The problem is that a metal detector can only pick up your arrow’s metal points and inserts. That’s why it’s not a bad idea for newer archers to start by shooting either aluminum or carbon wrapped aluminum arrows, especially if shooting near a thick or densely wooded area.

You can even pick up a super cheap metal detector like this one and be able to locate most arrows if you use it properly. This video shows exactly how to do this at about the 3:00 mark:

Train Your Dog

This may sound crazy to some people, but it actually works. I know an archer who has a bird dog that he’s trained for duck hunting. As a bonus, his dog started finding his lost arrows for him.

When he’s out shooting his dog just sticks by his side. If he looses an arrow, he’ll just give the dog the command and he’s off and running. He hasn’t not been able to find an arrow since.

Some people simply rub scents on their arrows about once every few months. A trained dog then knows exactly what to look for, and it’s much easier for the dog to find the arrows this way as well.

Here’s a video that shows exactly this. Also, I know of several people who have trained their dogs without the need for scents as well.

Use Bright Fluorescent Colors

An easy way to keep track of your arrows even when they go way off course is by using bright, fluorescent colors. Not only should the vanes be brightly colored, but the shaft of the arrows as well.

By arrows that feature colors not found in nature, think flashy, loud, neon type colors. Bright yellows, neon green, bright pink, etc. You get the idea.

There’s also another benefit to this as well:

If you do lose an arrow even though it’s brightly colored, UV light will show you exactly where they are.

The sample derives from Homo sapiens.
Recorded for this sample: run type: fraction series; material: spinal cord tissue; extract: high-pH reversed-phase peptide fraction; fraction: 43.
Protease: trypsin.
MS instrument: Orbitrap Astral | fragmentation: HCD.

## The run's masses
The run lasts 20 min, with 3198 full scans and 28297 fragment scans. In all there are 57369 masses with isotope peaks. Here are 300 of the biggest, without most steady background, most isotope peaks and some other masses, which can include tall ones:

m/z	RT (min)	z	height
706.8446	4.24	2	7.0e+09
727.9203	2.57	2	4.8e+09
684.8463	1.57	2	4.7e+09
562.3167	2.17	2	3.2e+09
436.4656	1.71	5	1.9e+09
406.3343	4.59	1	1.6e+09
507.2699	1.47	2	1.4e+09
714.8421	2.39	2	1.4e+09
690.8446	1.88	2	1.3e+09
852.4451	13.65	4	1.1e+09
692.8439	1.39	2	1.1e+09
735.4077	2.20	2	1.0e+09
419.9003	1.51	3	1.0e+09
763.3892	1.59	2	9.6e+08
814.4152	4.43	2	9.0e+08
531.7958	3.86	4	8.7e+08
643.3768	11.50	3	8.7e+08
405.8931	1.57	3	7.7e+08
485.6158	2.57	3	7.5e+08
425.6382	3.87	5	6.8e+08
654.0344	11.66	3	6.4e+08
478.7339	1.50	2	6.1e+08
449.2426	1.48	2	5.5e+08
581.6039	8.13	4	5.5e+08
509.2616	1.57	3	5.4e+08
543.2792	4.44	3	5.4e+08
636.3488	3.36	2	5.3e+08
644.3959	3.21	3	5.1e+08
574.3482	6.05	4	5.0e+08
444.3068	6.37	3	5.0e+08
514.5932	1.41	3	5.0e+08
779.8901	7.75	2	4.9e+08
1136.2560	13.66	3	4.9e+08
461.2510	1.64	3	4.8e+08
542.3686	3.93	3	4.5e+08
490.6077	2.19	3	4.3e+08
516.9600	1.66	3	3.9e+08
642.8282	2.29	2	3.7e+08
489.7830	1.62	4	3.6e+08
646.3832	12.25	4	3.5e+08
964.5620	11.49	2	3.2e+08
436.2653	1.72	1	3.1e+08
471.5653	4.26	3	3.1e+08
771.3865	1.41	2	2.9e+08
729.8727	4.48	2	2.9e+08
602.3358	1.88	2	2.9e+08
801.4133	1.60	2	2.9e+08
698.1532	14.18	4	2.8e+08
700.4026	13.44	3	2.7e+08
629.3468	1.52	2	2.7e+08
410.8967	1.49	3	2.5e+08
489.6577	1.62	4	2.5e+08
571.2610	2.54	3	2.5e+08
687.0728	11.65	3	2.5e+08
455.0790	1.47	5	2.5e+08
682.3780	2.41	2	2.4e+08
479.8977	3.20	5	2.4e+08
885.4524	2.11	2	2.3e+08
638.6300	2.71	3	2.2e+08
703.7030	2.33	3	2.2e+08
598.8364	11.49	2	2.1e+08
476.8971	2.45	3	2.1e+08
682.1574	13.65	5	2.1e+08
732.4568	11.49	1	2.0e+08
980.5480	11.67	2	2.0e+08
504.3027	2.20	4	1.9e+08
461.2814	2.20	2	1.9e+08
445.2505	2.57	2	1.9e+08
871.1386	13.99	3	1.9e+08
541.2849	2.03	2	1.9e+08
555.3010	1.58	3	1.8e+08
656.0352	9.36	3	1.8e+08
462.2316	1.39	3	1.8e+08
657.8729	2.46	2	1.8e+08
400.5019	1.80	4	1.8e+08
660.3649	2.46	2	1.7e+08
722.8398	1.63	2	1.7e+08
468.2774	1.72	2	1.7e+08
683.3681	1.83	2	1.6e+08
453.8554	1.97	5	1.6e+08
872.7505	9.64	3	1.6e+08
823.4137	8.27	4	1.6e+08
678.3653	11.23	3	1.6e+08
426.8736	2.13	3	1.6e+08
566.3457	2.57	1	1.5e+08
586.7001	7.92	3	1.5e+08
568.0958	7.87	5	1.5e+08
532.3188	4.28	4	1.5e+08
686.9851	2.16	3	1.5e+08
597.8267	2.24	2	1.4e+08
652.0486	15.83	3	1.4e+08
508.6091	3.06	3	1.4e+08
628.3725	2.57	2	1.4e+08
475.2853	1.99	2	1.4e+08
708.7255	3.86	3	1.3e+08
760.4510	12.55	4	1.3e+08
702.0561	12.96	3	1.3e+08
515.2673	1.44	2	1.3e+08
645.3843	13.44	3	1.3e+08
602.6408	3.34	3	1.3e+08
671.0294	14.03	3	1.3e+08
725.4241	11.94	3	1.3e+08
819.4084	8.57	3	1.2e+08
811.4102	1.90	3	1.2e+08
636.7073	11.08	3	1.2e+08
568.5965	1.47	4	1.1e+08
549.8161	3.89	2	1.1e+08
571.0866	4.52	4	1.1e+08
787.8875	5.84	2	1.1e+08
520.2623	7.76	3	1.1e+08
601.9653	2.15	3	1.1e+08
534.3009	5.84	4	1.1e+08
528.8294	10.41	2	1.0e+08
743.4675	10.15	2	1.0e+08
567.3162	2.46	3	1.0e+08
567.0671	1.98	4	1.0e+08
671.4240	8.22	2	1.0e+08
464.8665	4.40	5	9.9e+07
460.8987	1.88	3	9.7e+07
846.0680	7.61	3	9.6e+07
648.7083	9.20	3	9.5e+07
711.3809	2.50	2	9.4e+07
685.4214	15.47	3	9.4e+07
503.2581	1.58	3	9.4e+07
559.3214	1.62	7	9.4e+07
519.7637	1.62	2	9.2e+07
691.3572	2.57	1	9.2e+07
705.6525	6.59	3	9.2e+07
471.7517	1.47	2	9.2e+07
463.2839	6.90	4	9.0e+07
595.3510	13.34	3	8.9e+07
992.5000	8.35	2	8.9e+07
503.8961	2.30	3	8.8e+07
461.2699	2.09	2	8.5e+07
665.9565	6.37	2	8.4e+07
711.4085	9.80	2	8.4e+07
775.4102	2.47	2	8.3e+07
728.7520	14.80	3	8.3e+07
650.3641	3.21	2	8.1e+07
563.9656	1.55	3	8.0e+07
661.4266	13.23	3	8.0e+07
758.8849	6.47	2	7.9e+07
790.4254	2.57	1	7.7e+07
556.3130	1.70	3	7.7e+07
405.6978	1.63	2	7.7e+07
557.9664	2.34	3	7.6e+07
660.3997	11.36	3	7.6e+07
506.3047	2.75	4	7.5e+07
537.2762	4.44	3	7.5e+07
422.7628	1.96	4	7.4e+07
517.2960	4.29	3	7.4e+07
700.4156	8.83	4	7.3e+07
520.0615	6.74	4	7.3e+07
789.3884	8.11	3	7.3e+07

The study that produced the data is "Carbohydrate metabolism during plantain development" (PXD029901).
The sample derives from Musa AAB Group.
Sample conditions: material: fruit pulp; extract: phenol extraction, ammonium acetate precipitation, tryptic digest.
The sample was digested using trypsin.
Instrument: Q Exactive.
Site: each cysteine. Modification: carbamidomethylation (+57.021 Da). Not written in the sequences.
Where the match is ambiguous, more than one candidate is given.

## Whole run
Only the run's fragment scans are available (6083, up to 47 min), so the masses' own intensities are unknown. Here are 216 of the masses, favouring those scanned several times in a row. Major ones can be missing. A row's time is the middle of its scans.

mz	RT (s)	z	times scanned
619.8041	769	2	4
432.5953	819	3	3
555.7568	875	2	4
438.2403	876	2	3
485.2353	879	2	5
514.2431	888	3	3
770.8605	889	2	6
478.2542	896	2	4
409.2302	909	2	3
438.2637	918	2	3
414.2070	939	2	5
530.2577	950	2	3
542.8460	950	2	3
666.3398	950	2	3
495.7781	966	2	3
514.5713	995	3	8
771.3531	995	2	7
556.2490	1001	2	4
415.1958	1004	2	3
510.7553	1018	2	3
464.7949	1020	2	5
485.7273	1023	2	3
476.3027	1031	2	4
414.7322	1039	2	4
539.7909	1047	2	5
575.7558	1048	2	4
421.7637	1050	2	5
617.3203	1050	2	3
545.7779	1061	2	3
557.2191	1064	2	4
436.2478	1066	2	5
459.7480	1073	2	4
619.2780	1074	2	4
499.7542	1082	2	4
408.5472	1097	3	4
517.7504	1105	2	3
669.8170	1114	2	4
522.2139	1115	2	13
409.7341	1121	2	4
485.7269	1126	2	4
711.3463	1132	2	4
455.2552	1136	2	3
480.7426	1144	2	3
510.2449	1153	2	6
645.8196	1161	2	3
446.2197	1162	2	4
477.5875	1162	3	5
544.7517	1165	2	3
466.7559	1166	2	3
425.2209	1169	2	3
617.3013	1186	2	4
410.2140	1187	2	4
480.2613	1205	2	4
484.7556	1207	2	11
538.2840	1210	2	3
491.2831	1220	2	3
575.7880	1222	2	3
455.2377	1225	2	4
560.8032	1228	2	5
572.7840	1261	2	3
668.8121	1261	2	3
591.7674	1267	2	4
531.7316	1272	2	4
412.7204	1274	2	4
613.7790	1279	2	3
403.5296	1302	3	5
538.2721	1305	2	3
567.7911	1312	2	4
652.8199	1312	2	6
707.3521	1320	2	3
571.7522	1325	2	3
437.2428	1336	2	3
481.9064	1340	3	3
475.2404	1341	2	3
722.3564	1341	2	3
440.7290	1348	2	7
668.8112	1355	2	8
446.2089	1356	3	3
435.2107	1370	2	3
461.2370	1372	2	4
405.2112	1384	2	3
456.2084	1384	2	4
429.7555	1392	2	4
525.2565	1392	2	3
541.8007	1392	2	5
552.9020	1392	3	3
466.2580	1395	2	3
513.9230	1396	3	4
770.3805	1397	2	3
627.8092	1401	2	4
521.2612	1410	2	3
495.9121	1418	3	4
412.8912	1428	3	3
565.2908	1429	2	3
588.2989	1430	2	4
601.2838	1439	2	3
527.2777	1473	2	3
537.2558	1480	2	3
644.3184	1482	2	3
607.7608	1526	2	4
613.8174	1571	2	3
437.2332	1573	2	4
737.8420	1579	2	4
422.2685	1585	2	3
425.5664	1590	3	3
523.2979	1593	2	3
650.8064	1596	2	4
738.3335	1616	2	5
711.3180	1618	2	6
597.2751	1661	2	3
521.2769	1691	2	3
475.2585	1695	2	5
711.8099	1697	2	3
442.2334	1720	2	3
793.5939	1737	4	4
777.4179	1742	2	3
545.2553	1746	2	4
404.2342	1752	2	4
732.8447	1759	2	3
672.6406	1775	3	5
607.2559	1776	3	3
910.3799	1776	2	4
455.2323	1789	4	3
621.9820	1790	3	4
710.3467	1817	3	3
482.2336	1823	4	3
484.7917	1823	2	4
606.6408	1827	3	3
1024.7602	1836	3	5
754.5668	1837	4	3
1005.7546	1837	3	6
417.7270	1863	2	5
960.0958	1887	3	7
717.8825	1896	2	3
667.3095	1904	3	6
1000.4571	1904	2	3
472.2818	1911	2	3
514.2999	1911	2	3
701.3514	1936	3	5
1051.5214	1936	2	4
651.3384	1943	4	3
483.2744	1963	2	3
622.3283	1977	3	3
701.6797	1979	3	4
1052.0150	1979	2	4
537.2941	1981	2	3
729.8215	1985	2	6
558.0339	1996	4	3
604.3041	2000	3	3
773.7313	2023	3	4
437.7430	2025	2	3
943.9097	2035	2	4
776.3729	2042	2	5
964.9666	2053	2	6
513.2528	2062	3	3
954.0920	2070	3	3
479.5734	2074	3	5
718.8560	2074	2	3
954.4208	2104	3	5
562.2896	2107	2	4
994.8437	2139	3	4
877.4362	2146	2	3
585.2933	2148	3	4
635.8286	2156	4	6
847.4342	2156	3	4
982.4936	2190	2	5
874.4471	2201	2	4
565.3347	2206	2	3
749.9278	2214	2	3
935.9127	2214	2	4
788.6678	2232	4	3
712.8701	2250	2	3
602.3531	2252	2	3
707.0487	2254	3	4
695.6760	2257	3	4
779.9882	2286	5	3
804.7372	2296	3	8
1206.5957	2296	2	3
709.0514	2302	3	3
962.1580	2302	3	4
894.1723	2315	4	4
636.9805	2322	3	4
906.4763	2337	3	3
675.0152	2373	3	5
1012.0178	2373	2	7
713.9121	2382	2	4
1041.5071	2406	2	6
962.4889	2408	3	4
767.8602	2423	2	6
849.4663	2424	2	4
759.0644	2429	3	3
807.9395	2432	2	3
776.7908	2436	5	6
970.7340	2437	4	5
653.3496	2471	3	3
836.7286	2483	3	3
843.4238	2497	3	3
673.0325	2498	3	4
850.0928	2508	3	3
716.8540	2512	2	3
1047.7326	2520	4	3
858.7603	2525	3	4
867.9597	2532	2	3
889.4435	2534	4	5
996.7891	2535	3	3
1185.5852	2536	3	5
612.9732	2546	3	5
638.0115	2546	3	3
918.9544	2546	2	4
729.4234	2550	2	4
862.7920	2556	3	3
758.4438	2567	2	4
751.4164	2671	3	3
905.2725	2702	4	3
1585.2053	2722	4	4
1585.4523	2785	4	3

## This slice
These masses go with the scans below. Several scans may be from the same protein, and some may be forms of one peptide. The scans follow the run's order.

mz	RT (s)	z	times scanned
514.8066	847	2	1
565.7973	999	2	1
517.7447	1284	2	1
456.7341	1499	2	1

Pick up one of these small UV flashlights. They’re cheap, compact and decent quality as well. When you do lose an arrow or two, just wait until it’s dusk, then go out and shine it around the area where your arrows could be. If you have fluorescent colors anywhere on your arrows, they’ll light up so much you won’t be able to miss them.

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If you don’t want to buy a small UV flashlight, it is possible to make one by removing the white light bulb in a regular flashlight and replacing it with a UV bulb instead. Honestly though, this is much more of a pain then just picking up a cheap one with free shipping. Besides, they’re small and can easy go along with you wherever you shoot.

If you want to make sure that you won’t lose another arrow, take this to the next level by getting some of this fluorescent paint. Applying it to your arrows will cause them to light up like a Christmas tree!

I personally use both a the metal detector and the UV flashlight methods combined and I rarely lose an arrow.

Use Another Arrow

Finally, there’s one other method that can come in handy, especially if you lose an arrow and you don’t have a metal detector, UV flashlight, or any other special gear on hand.

Let’s say you’re out shooting with nothing but your bow and you lose an arrow. There is one little trick you can use in a pinch…

After you miss a shot, start by standing right at the target that you missed. Try to figure out the lane of how far right or left of the target (the direction of the missed shot) that your arrow could have traveled.

Simply walk within the lane of the missed shot scraping the ground left and right until you hear and feel the ‘click’ of your lost arrow sticking in the ground. Here’s a quick video that shows exactly how to do this:

So by now you should have enough tips and tricks under your belt that you’ll never lose an arrow ever again. As I said before, I personally use the fluorescent paint / UV flashlight combo as well as always having a metal detector with me whenever I shoot. But use whichever method works best for you. Now get out there and get shooting!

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Ethan Smith is a seasoned marine veteran, professional blogger, witty and edgy writer, and an avid hunter. He spent a great deal of his childhood years around the Apache-Sitgreaves National Forest in Arizona. Watching active hunters practise their craft initiated him into the world of hunting and rubrics of outdoor life. He also honed his writing skills by sharing his outdoor experiences with fellow schoolmates through their high school’s magazine. Further along the way, the US Marine Corps got wind of his excellent combination of skills and sought to put them into good use by employing him as a combat correspondent. He now shares his income from this prestigious job with his wife and one kid. Read more >>